Following the adoption of the Waitara Reconmmendations by the Council on 27 May 2008 two additional future residential areas have been added to the recommendations for Waitara. Area D to the north of Raleigh Street provides about 13.3 hectares. Area E to the south of Raleigh Street provides about 15.5 hectares.As future residential gorwth areas both Area D and Area E will only be subject to consideration for rezoning Plan Changes once stormwater catchment investigations are completed and stormwater works scheduled for completion.
New Plymouth Areas E1 and E2 (Tukapa, Frankley and Cowling Roads) (Plan Change 25)This plan change considered the rezoning of about 91 hectares of land identified as New Plymouth Areas E1 and E2 within the FFG from Rural Environment Area to Residential A Environment Area.However, only about 48 hectares was eventually proposed for rezoning to Residential A Environment Area, with the remaining 41 hectares proposed to remain as Rural Environment Area.
Status: Operative as of 29 August 2011
Future Urban Development Overlay (Plan Change 15)This plan change is the incorporation of the FFG into the District Plan. The Plan Change proposes to identify the future urban growth areas identified within the FFG, the Oakura Structure Plan and the Urenui Structure Plan within the Plan through a Future Urban Development (FUD) Overlay. Rules relating to the FUD Overlay are also proposed for development and subdivision within, and development adjacent to the FUD Overlay.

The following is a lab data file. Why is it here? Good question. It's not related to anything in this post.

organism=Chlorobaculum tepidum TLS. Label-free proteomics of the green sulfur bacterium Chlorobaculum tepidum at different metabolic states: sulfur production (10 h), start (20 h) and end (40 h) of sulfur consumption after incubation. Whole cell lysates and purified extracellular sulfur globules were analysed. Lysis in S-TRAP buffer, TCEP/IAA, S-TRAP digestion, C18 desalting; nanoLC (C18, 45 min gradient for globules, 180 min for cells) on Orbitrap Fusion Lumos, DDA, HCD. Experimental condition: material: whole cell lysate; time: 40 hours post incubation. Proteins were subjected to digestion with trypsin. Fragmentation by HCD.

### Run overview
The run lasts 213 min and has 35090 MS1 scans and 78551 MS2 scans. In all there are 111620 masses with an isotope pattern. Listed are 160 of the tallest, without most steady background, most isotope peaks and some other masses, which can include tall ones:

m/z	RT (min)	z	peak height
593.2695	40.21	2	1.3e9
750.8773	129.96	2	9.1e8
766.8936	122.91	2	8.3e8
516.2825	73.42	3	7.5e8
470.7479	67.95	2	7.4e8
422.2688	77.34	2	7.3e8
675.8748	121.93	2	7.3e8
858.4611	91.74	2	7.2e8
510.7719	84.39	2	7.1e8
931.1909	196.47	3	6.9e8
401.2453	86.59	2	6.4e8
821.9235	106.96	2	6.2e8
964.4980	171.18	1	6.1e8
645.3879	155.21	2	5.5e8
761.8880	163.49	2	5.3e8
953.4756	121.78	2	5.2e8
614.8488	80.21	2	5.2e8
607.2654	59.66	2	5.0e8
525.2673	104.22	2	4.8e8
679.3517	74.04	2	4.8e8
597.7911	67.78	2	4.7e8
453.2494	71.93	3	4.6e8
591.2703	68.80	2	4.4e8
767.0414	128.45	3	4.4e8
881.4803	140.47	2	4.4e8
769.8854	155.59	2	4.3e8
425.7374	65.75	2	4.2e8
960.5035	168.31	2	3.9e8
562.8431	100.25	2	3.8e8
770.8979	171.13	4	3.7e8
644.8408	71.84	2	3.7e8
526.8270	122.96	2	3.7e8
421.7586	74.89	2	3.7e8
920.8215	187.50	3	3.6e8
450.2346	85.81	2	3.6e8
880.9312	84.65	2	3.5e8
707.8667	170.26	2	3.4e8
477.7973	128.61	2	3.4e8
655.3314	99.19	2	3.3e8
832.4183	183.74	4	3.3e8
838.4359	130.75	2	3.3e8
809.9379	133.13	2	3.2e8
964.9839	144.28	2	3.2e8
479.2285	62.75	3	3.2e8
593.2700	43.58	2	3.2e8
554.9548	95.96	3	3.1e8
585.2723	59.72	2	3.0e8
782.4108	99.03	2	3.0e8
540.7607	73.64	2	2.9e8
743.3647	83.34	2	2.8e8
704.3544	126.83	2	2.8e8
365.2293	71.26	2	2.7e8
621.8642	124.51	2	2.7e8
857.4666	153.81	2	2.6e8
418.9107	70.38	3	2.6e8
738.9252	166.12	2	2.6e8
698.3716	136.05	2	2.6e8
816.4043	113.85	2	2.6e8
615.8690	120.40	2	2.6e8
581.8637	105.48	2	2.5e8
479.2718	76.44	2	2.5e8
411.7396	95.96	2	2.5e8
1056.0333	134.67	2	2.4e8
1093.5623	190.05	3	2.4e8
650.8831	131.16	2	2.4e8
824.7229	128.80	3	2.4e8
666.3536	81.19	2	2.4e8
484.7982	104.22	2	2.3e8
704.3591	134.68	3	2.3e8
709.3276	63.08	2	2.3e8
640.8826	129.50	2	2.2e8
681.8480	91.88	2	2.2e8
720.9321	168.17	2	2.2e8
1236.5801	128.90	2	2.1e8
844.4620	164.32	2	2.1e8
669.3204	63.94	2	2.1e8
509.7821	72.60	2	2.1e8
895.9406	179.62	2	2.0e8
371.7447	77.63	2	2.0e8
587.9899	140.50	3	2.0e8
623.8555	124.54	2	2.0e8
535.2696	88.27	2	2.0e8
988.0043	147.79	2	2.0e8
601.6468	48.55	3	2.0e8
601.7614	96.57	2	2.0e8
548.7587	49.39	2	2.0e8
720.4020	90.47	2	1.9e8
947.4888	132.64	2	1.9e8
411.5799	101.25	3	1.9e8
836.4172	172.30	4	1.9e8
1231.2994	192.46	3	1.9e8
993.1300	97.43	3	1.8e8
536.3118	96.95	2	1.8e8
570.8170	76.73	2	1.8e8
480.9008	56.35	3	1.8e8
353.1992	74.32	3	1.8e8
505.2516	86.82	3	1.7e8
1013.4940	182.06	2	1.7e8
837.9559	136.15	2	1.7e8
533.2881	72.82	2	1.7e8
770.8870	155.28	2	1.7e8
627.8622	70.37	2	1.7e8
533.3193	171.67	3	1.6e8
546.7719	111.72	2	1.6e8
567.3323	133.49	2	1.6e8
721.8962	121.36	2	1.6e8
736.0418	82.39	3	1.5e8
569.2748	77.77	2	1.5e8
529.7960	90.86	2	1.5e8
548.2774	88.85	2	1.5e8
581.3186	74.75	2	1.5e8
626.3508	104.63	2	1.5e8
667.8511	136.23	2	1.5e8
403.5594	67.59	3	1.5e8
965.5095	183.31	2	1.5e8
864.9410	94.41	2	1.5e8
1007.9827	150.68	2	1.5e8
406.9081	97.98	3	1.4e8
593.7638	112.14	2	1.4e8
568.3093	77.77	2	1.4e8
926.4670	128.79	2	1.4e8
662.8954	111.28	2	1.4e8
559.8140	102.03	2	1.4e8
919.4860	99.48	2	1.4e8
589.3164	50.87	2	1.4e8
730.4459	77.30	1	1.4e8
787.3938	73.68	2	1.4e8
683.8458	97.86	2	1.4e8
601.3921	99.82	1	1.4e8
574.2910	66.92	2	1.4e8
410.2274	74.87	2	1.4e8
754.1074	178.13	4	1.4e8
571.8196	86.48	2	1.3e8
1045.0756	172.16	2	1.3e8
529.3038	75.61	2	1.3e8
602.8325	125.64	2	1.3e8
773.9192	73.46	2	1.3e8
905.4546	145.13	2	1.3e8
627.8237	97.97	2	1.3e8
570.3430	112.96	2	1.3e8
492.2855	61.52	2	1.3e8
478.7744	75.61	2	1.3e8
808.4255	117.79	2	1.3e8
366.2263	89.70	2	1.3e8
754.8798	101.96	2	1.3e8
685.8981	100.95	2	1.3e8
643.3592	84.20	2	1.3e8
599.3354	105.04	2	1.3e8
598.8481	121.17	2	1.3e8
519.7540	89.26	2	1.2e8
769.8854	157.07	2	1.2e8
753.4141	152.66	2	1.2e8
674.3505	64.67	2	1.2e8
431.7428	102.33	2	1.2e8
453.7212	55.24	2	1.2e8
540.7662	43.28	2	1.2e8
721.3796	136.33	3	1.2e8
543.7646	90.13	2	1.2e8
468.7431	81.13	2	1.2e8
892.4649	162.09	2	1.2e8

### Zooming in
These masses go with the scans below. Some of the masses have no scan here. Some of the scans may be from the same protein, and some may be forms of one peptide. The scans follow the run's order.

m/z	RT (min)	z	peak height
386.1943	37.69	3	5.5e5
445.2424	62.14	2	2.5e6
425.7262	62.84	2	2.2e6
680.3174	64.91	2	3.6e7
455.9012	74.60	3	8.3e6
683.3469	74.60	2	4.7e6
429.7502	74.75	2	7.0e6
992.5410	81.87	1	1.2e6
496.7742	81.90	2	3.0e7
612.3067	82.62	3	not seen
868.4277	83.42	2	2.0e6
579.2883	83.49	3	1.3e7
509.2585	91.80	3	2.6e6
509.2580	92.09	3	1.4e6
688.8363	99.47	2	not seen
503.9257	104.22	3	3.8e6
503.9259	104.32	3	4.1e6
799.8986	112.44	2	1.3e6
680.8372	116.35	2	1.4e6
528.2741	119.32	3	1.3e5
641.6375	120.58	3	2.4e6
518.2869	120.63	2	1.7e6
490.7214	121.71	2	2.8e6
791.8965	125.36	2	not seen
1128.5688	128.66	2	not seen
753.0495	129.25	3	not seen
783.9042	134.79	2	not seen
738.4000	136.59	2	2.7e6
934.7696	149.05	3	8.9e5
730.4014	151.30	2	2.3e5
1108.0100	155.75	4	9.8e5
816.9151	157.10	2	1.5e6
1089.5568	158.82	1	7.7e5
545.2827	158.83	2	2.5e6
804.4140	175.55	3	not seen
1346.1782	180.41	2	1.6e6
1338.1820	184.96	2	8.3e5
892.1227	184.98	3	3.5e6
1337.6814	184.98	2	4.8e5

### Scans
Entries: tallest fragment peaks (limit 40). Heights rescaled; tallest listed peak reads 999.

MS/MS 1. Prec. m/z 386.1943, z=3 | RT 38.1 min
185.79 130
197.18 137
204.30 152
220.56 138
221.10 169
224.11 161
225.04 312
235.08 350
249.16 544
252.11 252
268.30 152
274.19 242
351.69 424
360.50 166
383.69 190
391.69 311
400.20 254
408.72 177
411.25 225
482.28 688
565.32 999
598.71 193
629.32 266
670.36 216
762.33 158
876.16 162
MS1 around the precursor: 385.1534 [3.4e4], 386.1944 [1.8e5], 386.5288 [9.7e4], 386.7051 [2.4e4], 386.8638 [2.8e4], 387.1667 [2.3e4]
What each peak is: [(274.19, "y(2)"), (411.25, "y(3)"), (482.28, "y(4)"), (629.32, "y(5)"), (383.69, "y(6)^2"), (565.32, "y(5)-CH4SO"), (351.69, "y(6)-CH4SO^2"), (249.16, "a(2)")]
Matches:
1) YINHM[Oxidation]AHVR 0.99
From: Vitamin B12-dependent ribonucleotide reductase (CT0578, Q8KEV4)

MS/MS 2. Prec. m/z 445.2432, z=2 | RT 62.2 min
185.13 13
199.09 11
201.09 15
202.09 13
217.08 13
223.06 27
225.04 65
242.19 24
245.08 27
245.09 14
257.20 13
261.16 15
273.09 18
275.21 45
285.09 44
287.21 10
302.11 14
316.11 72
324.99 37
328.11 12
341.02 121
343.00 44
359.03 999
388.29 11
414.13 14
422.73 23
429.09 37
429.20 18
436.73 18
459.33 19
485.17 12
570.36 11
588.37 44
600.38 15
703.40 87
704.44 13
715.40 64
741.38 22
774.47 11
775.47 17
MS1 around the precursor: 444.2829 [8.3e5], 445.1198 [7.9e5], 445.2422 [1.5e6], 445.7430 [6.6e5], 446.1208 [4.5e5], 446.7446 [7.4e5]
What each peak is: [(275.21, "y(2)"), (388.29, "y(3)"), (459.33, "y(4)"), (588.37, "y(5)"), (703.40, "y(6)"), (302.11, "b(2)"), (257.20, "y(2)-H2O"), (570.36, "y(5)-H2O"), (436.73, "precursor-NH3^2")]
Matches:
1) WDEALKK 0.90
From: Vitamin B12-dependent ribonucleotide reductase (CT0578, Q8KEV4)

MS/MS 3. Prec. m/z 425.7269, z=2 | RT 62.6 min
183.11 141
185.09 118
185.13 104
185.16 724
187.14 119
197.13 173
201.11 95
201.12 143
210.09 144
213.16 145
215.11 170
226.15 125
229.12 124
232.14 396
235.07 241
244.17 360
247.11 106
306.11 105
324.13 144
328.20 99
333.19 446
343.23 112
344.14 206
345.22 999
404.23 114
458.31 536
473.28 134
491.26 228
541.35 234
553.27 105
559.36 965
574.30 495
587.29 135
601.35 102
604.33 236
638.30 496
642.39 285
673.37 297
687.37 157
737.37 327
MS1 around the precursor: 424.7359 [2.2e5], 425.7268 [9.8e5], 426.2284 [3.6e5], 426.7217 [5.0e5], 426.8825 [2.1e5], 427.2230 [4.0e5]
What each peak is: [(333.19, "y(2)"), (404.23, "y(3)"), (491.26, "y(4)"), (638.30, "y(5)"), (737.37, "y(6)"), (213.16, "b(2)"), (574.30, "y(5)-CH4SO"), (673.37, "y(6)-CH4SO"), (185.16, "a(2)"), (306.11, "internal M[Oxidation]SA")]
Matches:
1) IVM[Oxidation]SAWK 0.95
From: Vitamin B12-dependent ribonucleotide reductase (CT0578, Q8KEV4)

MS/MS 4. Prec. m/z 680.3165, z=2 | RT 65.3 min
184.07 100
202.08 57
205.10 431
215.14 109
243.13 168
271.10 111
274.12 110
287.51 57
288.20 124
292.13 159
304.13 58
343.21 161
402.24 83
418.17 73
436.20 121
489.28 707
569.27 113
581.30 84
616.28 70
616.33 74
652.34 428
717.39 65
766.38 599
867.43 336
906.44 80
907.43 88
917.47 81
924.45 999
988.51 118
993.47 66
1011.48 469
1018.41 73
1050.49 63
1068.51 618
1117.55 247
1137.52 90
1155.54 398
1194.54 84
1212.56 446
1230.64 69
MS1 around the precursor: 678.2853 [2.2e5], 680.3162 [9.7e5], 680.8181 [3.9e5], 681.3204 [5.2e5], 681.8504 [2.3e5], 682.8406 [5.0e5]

Status: A hearing was held on 18 December 2011, and a decision from the Hearings Commission is now pending.Return to top
Inglewood (Plan Change 18)This plan change considered the rezoning of about 19 hectares of land identified as Inglewood Areas A, B and C within the FFG from Rural Environment Area to Residential A Environment Area.About 28.5 hectares was eventually proposed for rezoning to Residential A Environment Area, including about 0.6 hectares of Karo Park Open Space B.
Status: A Hearing was held on 22 August 2011 and the Hearings Commission decision notified on 10 December 2011.
Waitara Area A (Armstrong Avenue) (Plan Change 17)This involves investigation of about 8 hectares of land identified as Waitara Area A from Rural Environment Area to Residential A Environment Area.Status: Ongoing investigation and consultation is nearing completion. It is expected the plan change being notified early in 2012.
Bell Block Area Q (Wills Road to Airport Drive) (Plan Change 20)This involves investigation of about 106 hectares of land identified as Bell Block Area Q from Rural Environment Area to Residential A Environment Area.Status: A Preliminary Concept Map was released for consultation with Area Q landowners in August 2011. Ongoing investigation and consultation is continuing with expectation of a draft Structure Plan being released for consultation in 2012.
Bell Block Area N (Egmont Road to Henwood Road) (Plan Change 21)This involves investigation of about 77 hectares of land identified as Bell Block Area N from Rural Environment Area to Business/Light Industrial Environment Area.Status: The current focus is on resolving matters related to archaeology, stormwater and roading prior to initiating actual rezoning investigations.
The next urban growth area to be investigated will be Oakura which is anticipated to be initiated in 2012.